Box2D Forums

It is currently Wed Oct 22, 2014 5:12 am

All times are UTC - 8 hours [ DST ]




Post new topic Reply to topic  [ 12 posts ]  Go to page 1, 2  Next
Author Message
 Post subject: Deformable terrain
PostPosted: Sun Jul 27, 2008 6:38 pm 
Offline

Joined: Thu Apr 24, 2008 2:09 pm
Posts: 91
Hi,

I thought I'd ask about this before trying to implement anything, since trying to implement it is maybe quite a lot of work, and I don't know if the results will be efficient enough to be workable anyway... So the responses to this question are likely to influence how my game design comes together.

I want destructable/deformable terrain in my game. The simplest (but least fun and flexible) interpretation of this would be certain static bodies which are flagged with properties in such a way that certain things in the game can destroy them (either by shattering them into smaller bodies or removing them entirely), and certain dynamic bodies could become permanent static fixtures in the level under some circumstances. The more advanced (and perhaps preferable in terms of gameplay) option would be to try to implement a fully deformable environment along the lines of Worms or Lemmings, where pretty much anything can be destroyed or rebuilt on a per-pixel basis, except for certain parts that are flagged as indestructable.

If I were to go about a per-pixel (or per-some-suitably-small-voxel) deformable environment, I guess I'd track it using a texture in the alpha channel of a texture representing the level: Stuff which destroys the environment writes 0 into voxels in the alpha channel of a texture, and stuff which creates bits of environment writes 1. The deformation/creation effects could be implemented quite easily, and the rendering would be pretty straightforward too. I'm not sure how it would translate into collision geometry which Box2D could use, though. Turning each voxel into the texture into a correspondingly-sized static square body would work, but would be pretty inefficient. I guess my approach would be that every time a change was made to the environment, I'd recalculate some kind of quadtree in order to destroy and remake sections of the static geometry to match the texture in such a way that hopefully minimises the number of bodies needed to represent the world.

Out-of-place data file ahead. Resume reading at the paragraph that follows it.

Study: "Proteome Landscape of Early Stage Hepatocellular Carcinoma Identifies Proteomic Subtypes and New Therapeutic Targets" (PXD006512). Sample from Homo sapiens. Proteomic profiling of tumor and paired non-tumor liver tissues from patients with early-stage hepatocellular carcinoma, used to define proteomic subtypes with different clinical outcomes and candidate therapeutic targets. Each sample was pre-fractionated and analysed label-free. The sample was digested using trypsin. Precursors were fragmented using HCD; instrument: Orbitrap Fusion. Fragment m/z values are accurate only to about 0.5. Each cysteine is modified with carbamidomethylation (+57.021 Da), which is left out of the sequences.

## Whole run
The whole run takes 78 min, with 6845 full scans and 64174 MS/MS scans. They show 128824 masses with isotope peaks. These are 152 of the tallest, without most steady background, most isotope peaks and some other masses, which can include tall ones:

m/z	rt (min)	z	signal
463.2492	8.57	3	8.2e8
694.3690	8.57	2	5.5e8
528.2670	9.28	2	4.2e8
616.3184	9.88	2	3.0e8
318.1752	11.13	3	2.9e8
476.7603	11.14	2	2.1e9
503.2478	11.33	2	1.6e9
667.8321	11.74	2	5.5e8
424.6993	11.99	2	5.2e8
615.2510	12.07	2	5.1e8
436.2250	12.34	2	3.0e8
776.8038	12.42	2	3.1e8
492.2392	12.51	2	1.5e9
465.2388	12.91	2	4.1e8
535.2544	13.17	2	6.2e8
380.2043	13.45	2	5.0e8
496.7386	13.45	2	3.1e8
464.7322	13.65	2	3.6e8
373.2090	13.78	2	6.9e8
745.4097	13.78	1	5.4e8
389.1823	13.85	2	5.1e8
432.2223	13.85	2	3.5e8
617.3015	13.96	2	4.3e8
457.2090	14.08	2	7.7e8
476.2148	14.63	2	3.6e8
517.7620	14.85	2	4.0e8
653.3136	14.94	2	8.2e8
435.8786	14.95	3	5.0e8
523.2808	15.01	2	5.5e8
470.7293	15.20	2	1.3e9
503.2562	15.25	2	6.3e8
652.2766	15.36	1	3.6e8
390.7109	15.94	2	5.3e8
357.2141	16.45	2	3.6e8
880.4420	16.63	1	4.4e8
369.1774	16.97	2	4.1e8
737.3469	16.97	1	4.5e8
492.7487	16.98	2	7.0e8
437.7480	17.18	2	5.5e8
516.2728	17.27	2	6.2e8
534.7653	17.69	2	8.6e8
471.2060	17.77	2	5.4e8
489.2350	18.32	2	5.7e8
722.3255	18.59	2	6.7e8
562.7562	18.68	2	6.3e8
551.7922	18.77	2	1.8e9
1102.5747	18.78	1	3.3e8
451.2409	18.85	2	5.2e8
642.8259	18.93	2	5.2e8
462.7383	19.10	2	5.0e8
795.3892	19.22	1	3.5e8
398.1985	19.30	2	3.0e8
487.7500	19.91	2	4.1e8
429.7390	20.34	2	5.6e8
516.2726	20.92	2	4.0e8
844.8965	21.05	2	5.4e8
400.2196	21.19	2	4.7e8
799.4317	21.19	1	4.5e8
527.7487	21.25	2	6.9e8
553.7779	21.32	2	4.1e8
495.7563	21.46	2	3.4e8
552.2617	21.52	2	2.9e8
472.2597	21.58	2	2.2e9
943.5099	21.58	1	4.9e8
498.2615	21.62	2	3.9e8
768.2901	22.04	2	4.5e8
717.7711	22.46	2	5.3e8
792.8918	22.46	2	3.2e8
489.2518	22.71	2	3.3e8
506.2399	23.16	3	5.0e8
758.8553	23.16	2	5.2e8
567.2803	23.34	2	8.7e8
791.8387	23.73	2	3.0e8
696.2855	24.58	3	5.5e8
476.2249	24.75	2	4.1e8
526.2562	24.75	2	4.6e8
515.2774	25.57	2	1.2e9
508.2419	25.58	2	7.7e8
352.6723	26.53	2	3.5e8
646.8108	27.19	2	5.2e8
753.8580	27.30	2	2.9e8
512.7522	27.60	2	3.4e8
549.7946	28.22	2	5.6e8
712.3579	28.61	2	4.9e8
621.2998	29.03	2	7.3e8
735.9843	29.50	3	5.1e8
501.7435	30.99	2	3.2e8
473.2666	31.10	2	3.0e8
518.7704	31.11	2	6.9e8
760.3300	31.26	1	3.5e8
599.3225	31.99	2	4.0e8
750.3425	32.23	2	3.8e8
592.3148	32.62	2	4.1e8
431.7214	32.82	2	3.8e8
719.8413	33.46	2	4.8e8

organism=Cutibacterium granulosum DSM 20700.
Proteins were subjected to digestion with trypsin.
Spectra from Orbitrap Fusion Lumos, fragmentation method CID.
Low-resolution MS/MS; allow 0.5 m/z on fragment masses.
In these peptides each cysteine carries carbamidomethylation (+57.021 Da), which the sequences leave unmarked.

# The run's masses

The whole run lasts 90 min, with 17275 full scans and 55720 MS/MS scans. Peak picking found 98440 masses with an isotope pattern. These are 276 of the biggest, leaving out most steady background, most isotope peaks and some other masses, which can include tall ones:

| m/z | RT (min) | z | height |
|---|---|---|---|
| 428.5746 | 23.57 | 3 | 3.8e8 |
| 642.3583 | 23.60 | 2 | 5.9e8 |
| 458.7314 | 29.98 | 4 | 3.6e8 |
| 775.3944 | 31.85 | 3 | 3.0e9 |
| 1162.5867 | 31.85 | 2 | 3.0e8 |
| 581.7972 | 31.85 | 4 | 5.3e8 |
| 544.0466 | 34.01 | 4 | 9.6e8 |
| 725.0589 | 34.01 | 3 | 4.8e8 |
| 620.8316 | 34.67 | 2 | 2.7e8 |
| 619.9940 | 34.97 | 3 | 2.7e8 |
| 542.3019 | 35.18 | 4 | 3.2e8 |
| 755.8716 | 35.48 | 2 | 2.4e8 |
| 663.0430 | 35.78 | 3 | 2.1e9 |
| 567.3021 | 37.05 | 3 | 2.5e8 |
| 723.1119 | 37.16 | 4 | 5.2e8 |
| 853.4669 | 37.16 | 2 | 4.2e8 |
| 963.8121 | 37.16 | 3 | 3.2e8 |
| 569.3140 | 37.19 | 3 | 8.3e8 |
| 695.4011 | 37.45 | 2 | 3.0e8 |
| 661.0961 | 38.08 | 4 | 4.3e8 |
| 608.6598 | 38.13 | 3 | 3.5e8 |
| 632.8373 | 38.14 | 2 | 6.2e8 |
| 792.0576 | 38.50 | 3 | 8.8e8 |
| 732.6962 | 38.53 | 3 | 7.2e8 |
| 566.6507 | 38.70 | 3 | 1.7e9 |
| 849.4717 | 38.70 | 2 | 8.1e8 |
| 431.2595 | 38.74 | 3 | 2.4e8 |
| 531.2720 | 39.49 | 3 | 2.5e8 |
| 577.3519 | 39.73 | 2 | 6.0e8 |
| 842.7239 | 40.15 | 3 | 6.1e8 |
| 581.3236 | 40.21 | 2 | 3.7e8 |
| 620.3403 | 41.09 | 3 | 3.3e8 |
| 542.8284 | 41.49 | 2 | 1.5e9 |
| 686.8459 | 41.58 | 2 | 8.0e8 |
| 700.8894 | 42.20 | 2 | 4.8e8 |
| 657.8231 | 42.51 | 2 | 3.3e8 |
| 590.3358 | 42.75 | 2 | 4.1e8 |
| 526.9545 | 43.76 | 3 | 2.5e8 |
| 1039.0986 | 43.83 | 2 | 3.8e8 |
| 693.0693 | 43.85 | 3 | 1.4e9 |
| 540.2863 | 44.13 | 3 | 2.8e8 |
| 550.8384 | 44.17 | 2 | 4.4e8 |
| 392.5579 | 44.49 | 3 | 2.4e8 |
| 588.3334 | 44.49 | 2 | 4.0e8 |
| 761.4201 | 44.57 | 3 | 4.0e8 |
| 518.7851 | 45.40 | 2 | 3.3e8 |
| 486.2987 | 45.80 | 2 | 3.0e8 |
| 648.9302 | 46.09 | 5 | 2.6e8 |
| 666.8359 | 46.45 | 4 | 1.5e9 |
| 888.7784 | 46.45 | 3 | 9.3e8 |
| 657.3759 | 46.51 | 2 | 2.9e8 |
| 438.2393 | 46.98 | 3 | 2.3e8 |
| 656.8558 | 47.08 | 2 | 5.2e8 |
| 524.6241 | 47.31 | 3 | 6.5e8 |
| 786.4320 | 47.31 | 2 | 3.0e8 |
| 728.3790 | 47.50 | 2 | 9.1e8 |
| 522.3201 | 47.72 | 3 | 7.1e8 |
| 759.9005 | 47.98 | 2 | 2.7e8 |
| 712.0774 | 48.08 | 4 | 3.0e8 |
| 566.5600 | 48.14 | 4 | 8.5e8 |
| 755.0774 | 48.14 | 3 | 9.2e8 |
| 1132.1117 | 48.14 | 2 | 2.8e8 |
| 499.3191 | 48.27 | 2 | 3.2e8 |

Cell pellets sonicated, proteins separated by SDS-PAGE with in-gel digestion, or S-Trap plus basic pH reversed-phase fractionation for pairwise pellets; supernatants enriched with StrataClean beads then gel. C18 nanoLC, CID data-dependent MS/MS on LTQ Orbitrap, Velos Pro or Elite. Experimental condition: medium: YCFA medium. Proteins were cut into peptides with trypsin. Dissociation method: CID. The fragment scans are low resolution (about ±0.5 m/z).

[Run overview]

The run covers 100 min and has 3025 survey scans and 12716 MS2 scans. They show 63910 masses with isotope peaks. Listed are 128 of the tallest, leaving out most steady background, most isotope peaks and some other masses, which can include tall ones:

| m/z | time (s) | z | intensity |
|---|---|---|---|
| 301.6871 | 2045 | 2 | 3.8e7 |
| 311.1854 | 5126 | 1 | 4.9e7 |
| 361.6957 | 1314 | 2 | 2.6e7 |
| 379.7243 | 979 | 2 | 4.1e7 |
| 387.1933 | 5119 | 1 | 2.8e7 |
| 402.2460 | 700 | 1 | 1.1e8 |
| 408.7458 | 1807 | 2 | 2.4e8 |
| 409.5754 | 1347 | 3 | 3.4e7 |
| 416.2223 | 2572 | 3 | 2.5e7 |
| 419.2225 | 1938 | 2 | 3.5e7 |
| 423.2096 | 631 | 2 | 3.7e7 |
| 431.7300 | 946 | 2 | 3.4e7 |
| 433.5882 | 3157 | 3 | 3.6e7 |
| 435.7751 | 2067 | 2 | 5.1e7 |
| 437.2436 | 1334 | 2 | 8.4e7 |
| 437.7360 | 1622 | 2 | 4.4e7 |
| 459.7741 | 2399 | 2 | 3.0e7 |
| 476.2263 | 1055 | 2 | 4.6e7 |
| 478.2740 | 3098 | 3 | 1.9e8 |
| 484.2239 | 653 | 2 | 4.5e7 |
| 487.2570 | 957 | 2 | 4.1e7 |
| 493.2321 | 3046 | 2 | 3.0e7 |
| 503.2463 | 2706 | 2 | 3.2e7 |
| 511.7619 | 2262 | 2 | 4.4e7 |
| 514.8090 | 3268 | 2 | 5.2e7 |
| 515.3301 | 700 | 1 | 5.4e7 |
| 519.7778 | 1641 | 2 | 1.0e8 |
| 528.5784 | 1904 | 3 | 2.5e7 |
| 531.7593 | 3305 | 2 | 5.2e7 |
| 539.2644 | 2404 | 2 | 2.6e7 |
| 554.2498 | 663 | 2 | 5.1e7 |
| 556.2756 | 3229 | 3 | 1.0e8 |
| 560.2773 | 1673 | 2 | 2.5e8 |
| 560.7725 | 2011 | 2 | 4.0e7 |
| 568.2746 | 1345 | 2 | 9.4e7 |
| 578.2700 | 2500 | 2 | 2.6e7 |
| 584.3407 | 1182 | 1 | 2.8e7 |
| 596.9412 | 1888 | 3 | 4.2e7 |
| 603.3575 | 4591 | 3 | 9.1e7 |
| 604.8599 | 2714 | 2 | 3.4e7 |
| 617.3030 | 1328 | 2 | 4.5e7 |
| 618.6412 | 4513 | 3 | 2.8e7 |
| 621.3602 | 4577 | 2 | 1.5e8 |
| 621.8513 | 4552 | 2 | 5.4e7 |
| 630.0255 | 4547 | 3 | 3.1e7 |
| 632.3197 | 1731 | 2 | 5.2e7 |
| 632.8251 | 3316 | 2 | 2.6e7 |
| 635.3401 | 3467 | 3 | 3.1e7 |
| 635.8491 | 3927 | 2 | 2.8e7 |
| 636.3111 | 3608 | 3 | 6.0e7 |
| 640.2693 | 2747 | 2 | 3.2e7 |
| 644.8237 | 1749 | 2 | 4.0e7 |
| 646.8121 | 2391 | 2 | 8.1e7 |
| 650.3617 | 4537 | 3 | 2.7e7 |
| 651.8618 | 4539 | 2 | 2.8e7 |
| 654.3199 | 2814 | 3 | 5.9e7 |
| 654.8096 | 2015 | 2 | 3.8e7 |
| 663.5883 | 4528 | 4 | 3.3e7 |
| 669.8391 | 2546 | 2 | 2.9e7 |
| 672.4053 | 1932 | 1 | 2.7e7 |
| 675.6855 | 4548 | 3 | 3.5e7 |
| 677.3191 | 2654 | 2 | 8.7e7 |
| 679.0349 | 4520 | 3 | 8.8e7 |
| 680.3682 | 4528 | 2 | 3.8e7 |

Does the Lemmings/Worms style deformable terrain sound feasible in Box2D? Is the Quadtree the best approach? As well as the static level geometry, I'm hoping to be able to throw around a reasonable number of dynamic objects as well, so efficient use of the engine is pretty important to me (this is the C++ version, incidentally). Or am I best going back to the drawing board and having most of the environment indestructable, with only specific bodies which can be destroyed?


Top
 Profile  
 
 Post subject: Re: Deformable terrain
PostPosted: Sun Jul 27, 2008 6:55 pm 
Offline

Joined: Fri Dec 07, 2007 3:09 pm
Posts: 241
My naive approach would be to tessellate the ground-body where an explosion took place into large chunks, find the specific large-chunk that got hit, explode that into tiny bodies, and then perhaps recombine the large remaining bodies. I have no idea how expensive that might be to do on a regular basis...but it doesn't sound too bad.. unless you have many collisions every frame.